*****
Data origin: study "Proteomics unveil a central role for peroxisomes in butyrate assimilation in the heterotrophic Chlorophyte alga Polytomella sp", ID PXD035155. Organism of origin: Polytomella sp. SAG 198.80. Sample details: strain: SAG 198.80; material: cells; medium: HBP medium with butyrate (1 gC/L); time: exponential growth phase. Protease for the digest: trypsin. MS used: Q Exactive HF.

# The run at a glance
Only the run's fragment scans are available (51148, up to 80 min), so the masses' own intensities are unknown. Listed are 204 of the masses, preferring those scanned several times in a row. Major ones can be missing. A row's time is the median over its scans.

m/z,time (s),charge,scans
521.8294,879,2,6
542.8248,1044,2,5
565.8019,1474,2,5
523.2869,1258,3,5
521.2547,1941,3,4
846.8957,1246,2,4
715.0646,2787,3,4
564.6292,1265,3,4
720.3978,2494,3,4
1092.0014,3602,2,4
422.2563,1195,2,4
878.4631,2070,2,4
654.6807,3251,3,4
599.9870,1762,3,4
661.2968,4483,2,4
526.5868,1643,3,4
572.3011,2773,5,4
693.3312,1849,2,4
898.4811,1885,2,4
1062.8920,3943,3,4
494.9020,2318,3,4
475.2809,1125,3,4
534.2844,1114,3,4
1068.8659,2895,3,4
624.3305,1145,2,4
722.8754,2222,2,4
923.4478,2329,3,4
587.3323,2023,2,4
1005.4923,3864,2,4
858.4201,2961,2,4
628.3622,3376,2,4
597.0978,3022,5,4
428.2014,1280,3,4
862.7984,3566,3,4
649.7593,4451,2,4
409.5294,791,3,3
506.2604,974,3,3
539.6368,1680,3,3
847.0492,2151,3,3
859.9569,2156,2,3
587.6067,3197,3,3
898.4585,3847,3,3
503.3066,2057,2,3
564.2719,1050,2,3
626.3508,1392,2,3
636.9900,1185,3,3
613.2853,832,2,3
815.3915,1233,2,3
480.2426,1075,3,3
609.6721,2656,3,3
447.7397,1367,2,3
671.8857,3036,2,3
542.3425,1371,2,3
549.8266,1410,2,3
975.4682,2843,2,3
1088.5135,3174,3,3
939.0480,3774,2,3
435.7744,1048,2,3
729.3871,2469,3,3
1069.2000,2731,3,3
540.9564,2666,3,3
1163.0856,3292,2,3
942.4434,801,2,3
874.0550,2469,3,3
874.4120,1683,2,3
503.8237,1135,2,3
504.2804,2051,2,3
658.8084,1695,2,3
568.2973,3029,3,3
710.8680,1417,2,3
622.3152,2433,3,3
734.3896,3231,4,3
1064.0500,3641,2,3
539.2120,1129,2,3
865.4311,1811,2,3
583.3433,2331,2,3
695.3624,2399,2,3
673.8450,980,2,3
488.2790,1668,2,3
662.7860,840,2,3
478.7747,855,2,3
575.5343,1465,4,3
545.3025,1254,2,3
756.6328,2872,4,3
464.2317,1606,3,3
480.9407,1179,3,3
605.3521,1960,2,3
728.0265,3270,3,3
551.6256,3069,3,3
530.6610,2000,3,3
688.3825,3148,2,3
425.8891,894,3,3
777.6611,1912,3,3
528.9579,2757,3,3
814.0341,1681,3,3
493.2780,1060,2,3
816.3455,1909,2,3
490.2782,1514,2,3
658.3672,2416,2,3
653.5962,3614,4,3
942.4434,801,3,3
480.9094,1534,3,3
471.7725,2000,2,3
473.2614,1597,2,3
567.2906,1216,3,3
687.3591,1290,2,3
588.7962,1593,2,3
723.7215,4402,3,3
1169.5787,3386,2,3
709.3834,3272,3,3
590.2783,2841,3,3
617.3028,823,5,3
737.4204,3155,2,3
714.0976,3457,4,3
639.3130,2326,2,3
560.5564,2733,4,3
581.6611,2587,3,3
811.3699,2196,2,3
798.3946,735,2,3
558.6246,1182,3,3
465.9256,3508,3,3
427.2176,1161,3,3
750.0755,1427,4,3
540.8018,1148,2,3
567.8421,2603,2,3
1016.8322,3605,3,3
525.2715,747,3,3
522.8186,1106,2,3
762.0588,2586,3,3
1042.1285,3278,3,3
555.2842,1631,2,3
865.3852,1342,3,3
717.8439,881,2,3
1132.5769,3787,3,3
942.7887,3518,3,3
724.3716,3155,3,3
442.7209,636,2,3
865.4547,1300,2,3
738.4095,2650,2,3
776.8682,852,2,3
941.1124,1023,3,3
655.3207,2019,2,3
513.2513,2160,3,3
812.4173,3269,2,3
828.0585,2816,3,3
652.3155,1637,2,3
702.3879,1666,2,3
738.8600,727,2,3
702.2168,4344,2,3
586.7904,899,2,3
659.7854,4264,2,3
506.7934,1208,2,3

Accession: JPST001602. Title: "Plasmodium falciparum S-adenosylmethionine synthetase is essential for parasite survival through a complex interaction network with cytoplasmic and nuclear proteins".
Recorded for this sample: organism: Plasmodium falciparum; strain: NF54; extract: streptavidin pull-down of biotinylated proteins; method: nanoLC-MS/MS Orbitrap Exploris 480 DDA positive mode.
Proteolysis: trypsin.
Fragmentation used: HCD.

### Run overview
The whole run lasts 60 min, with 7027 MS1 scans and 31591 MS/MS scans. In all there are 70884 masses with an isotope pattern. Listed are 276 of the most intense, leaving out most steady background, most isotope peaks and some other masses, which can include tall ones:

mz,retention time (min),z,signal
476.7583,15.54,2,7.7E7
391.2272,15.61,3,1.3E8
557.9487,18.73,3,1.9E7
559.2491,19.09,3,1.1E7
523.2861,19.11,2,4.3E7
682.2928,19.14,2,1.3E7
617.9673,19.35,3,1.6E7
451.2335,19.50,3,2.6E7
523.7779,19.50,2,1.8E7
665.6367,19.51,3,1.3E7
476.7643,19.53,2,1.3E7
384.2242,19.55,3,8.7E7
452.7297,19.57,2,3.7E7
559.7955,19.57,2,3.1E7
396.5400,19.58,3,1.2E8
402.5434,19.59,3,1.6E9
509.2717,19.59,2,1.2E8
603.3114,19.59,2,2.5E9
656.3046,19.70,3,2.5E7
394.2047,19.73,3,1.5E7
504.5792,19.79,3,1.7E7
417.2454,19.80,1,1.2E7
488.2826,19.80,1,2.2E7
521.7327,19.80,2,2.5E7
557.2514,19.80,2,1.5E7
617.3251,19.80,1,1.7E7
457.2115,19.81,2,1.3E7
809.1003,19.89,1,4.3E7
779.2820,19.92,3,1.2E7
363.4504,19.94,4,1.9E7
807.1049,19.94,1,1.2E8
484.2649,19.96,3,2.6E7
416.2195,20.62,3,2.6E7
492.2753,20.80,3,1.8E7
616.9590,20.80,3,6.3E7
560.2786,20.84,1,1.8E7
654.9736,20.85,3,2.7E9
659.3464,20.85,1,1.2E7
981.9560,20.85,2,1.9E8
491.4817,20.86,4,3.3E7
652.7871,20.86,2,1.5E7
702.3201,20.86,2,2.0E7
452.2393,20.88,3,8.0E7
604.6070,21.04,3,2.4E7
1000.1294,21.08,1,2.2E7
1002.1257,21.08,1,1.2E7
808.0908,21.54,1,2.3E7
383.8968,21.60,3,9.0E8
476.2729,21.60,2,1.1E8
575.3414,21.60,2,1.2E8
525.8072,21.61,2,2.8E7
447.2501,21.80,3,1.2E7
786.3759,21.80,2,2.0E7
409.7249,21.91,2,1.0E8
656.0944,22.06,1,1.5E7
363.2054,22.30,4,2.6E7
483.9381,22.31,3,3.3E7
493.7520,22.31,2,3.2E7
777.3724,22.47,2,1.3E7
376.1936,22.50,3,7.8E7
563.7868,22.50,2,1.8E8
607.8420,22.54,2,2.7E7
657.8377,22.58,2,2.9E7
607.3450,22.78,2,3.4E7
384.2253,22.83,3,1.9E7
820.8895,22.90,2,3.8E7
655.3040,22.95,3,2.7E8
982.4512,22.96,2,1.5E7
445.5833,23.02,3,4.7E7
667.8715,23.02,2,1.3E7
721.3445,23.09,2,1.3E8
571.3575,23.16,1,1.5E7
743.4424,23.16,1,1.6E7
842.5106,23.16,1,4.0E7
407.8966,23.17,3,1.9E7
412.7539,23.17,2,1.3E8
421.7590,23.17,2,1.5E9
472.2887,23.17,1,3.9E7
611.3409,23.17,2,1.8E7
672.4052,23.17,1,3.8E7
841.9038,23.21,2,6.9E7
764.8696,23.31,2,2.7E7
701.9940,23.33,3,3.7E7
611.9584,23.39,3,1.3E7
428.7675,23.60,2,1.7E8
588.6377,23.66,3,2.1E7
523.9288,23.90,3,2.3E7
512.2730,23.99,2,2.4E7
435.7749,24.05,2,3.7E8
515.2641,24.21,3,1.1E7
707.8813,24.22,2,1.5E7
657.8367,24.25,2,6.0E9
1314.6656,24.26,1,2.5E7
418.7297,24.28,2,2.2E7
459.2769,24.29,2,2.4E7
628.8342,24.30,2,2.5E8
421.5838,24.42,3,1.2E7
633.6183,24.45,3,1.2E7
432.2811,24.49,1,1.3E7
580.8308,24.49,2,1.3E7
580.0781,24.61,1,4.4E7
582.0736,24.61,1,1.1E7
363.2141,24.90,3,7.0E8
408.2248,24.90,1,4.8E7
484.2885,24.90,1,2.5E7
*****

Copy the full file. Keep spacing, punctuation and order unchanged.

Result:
Data origin: study "Proteomics unveil a central role for peroxisomes in butyrate assimilation in the heterotrophic Chlorophyte alga Polytomella sp", ID PXD035155. Organism of origin: Polytomella sp. SAG 198.80. Sample details: strain: SAG 198.80; material: cells; medium: HBP medium with butyrate (1 gC/L); time: exponential growth phase. Protease for the digest: trypsin. MS used: Q Exactive HF.

# The run at a glance
Only the run's fragment scans are available (51148, up to 80 min), so the masses' own intensities are unknown. Listed are 204 of the masses, preferring those scanned several times in a row. Major ones can be missing. A row's time is the median over its scans.

m/z,time (s),charge,scans
521.8294,879,2,6
542.8248,1044,2,5
565.8019,1474,2,5
523.2869,1258,3,5
521.2547,1941,3,4
846.8957,1246,2,4
715.0646,2787,3,4
564.6292,1265,3,4
720.3978,2494,3,4
1092.0014,3602,2,4
422.2563,1195,2,4
878.4631,2070,2,4
654.6807,3251,3,4
599.9870,1762,3,4
661.2968,4483,2,4
526.5868,1643,3,4
572.3011,2773,5,4
693.3312,1849,2,4
898.4811,1885,2,4
1062.8920,3943,3,4
494.9020,2318,3,4
475.2809,1125,3,4
534.2844,1114,3,4
1068.8659,2895,3,4
624.3305,1145,2,4
722.8754,2222,2,4
923.4478,2329,3,4
587.3323,2023,2,4
1005.4923,3864,2,4
858.4201,2961,2,4
628.3622,3376,2,4
597.0978,3022,5,4
428.2014,1280,3,4
862.7984,3566,3,4
649.7593,4451,2,4
409.5294,791,3,3
506.2604,974,3,3
539.6368,1680,3,3
847.0492,2151,3,3
859.9569,2156,2,3
587.6067,3197,3,3
898.4585,3847,3,3
503.3066,2057,2,3
564.2719,1050,2,3
626.3508,1392,2,3
636.9900,1185,3,3
613.2853,832,2,3
815.3915,1233,2,3
480.2426,1075,3,3
609.6721,2656,3,3
447.7397,1367,2,3
671.8857,3036,2,3
542.3425,1371,2,3
549.8266,1410,2,3
975.4682,2843,2,3
1088.5135,3174,3,3
939.0480,3774,2,3
435.7744,1048,2,3
729.3871,2469,3,3
1069.2000,2731,3,3
540.9564,2666,3,3
1163.0856,3292,2,3
942.4434,801,2,3
874.0550,2469,3,3
874.4120,1683,2,3
503.8237,1135,2,3
504.2804,2051,2,3
658.8084,1695,2,3
568.2973,3029,3,3
710.8680,1417,2,3
622.3152,2433,3,3
734.3896,3231,4,3
1064.0500,3641,2,3
539.2120,1129,2,3
865.4311,1811,2,3
583.3433,2331,2,3
695.3624,2399,2,3
673.8450,980,2,3
488.2790,1668,2,3
662.7860,840,2,3
478.7747,855,2,3
575.5343,1465,4,3
545.3025,1254,2,3
756.6328,2872,4,3
464.2317,1606,3,3
480.9407,1179,3,3
605.3521,1960,2,3
728.0265,3270,3,3
551.6256,3069,3,3
530.6610,2000,3,3
688.3825,3148,2,3
425.8891,894,3,3
777.6611,1912,3,3
528.9579,2757,3,3
814.0341,1681,3,3
493.2780,1060,2,3
816.3455,1909,2,3
490.2782,1514,2,3
658.3672,2416,2,3
653.5962,3614,4,3
942.4434,801,3,3
480.9094,1534,3,3
471.7725,2000,2,3
473.2614,1597,2,3
567.2906,1216,3,3
687.3591,1290,2,3
588.7962,1593,2,3
723.7215,4402,3,3
1169.5787,3386,2,3
709.3834,3272,3,3
590.2783,2841,3,3
617.3028,823,5,3
737.4204,3155,2,3
714.0976,3457,4,3
639.3130,2326,2,3
560.5564,2733,4,3
581.6611,2587,3,3
811.3699,2196,2,3
798.3946,735,2,3
558.6246,1182,3,3
465.9256,3508,3,3
427.2176,1161,3,3
750.0755,1427,4,3
540.8018,1148,2,3
567.8421,2603,2,3
1016.8322,3605,3,3
525.2715,747,3,3
522.8186,1106,2,3
762.0588,2586,3,3
1042.1285,3278,3,3
555.2842,1631,2,3
865.3852,1342,3,3
717.8439,881,2,3
1132.5769,3787,3,3
942.7887,3518,3,3
724.3716,3155,3,3
442.7209,636,2,3
865.4547,1300,2,3
738.4095,2650,2,3
776.8682,852,2,3
941.1124,1023,3,3
655.3207,2019,2,3
513.2513,2160,3,3
812.4173,3269,2,3
828.0585,2816,3,3
652.3155,1637,2,3
702.3879,1666,2,3
738.8600,727,2,3
702.2168,4344,2,3
586.7904,899,2,3
659.7854,4264,2,3
506.7934,1208,2,3

Accession: JPST001602. Title: "Plasmodium falciparum S-adenosylmethionine synthetase is essential for parasite survival through a complex interaction network with cytoplasmic and nuclear proteins".
Recorded for this sample: organism: Plasmodium falciparum; strain: NF54; extract: streptavidin pull-down of biotinylated proteins; method: nanoLC-MS/MS Orbitrap Exploris 480 DDA positive mode.
Proteolysis: trypsin.
Fragmentation used: HCD.

### Run overview
The whole run lasts 60 min, with 7027 MS1 scans and 31591 MS/MS scans. In all there are 70884 masses with an isotope pattern. Listed are 276 of the most intense, leaving out most steady background, most isotope peaks and some other masses, which can include tall ones:

mz,retention time (min),z,signal
476.7583,15.54,2,7.7E7
391.2272,15.61,3,1.3E8
557.9487,18.73,3,1.9E7
559.2491,19.09,3,1.1E7
523.2861,19.11,2,4.3E7
682.2928,19.14,2,1.3E7
617.9673,19.35,3,1.6E7
451.2335,19.50,3,2.6E7
523.7779,19.50,2,1.8E7
665.6367,19.51,3,1.3E7
476.7643,19.53,2,1.3E7
384.2242,19.55,3,8.7E7
452.7297,19.57,2,3.7E7
559.7955,19.57,2,3.1E7
396.5400,19.58,3,1.2E8
402.5434,19.59,3,1.6E9
509.2717,19.59,2,1.2E8
603.3114,19.59,2,2.5E9
656.3046,19.70,3,2.5E7
394.2047,19.73,3,1.5E7
504.5792,19.79,3,1.7E7
417.2454,19.80,1,1.2E7
488.2826,19.80,1,2.2E7
521.7327,19.80,2,2.5E7
557.2514,19.80,2,1.5E7
617.3251,19.80,1,1.7E7
457.2115,19.81,2,1.3E7
809.1003,19.89,1,4.3E7
779.2820,19.92,3,1.2E7
363.4504,19.94,4,1.9E7
807.1049,19.94,1,1.2E8
484.2649,19.96,3,2.6E7
416.2195,20.62,3,2.6E7
492.2753,20.80,3,1.8E7
616.9590,20.80,3,6.3E7
560.2786,20.84,1,1.8E7
654.9736,20.85,3,2.7E9
659.3464,20.85,1,1.2E7
981.9560,20.85,2,1.9E8
491.4817,20.86,4,3.3E7
652.7871,20.86,2,1.5E7
702.3201,20.86,2,2.0E7
452.2393,20.88,3,8.0E7
604.6070,21.04,3,2.4E7
1000.1294,21.08,1,2.2E7
1002.1257,21.08,1,1.2E7
808.0908,21.54,1,2.3E7
383.8968,21.60,3,9.0E8
476.2729,21.60,2,1.1E8
575.3414,21.60,2,1.2E8
525.8072,21.61,2,2.8E7
447.2501,21.80,3,1.2E7
786.3759,21.80,2,2.0E7
409.7249,21.91,2,1.0E8
656.0944,22.06,1,1.5E7
363.2054,22.30,4,2.6E7
483.9381,22.31,3,3.3E7
493.7520,22.31,2,3.2E7
777.3724,22.47,2,1.3E7
376.1936,22.50,3,7.8E7
563.7868,22.50,2,1.8E8
607.8420,22.54,2,2.7E7
657.8377,22.58,2,2.9E7
607.3450,22.78,2,3.4E7
384.2253,22.83,3,1.9E7
820.8895,22.90,2,3.8E7
655.3040,22.95,3,2.7E8
982.4512,22.96,2,1.5E7
445.5833,23.02,3,4.7E7
667.8715,23.02,2,1.3E7
721.3445,23.09,2,1.3E8
571.3575,23.16,1,1.5E7
743.4424,23.16,1,1.6E7
842.5106,23.16,1,4.0E7
407.8966,23.17,3,1.9E7
412.7539,23.17,2,1.3E8
421.7590,23.17,2,1.5E9
472.2887,23.17,1,3.9E7
611.3409,23.17,2,1.8E7
672.4052,23.17,1,3.8E7
841.9038,23.21,2,6.9E7
764.8696,23.31,2,2.7E7
701.9940,23.33,3,3.7E7
611.9584,23.39,3,1.3E7
428.7675,23.60,2,1.7E8
588.6377,23.66,3,2.1E7
523.9288,23.90,3,2.3E7
512.2730,23.99,2,2.4E7
435.7749,24.05,2,3.7E8
515.2641,24.21,3,1.1E7
707.8813,24.22,2,1.5E7
657.8367,24.25,2,6.0E9
1314.6656,24.26,1,2.5E7
418.7297,24.28,2,2.2E7
459.2769,24.29,2,2.4E7
628.8342,24.30,2,2.5E8
421.5838,24.42,3,1.2E7
633.6183,24.45,3,1.2E7
432.2811,24.49,1,1.3E7
580.8308,24.49,2,1.3E7
580.0781,24.61,1,4.4E7
582.0736,24.61,1,1.1E7
363.2141,24.90,3,7.0E8
408.2248,24.90,1,4.8E7
484.2885,24.90,1,2.5E7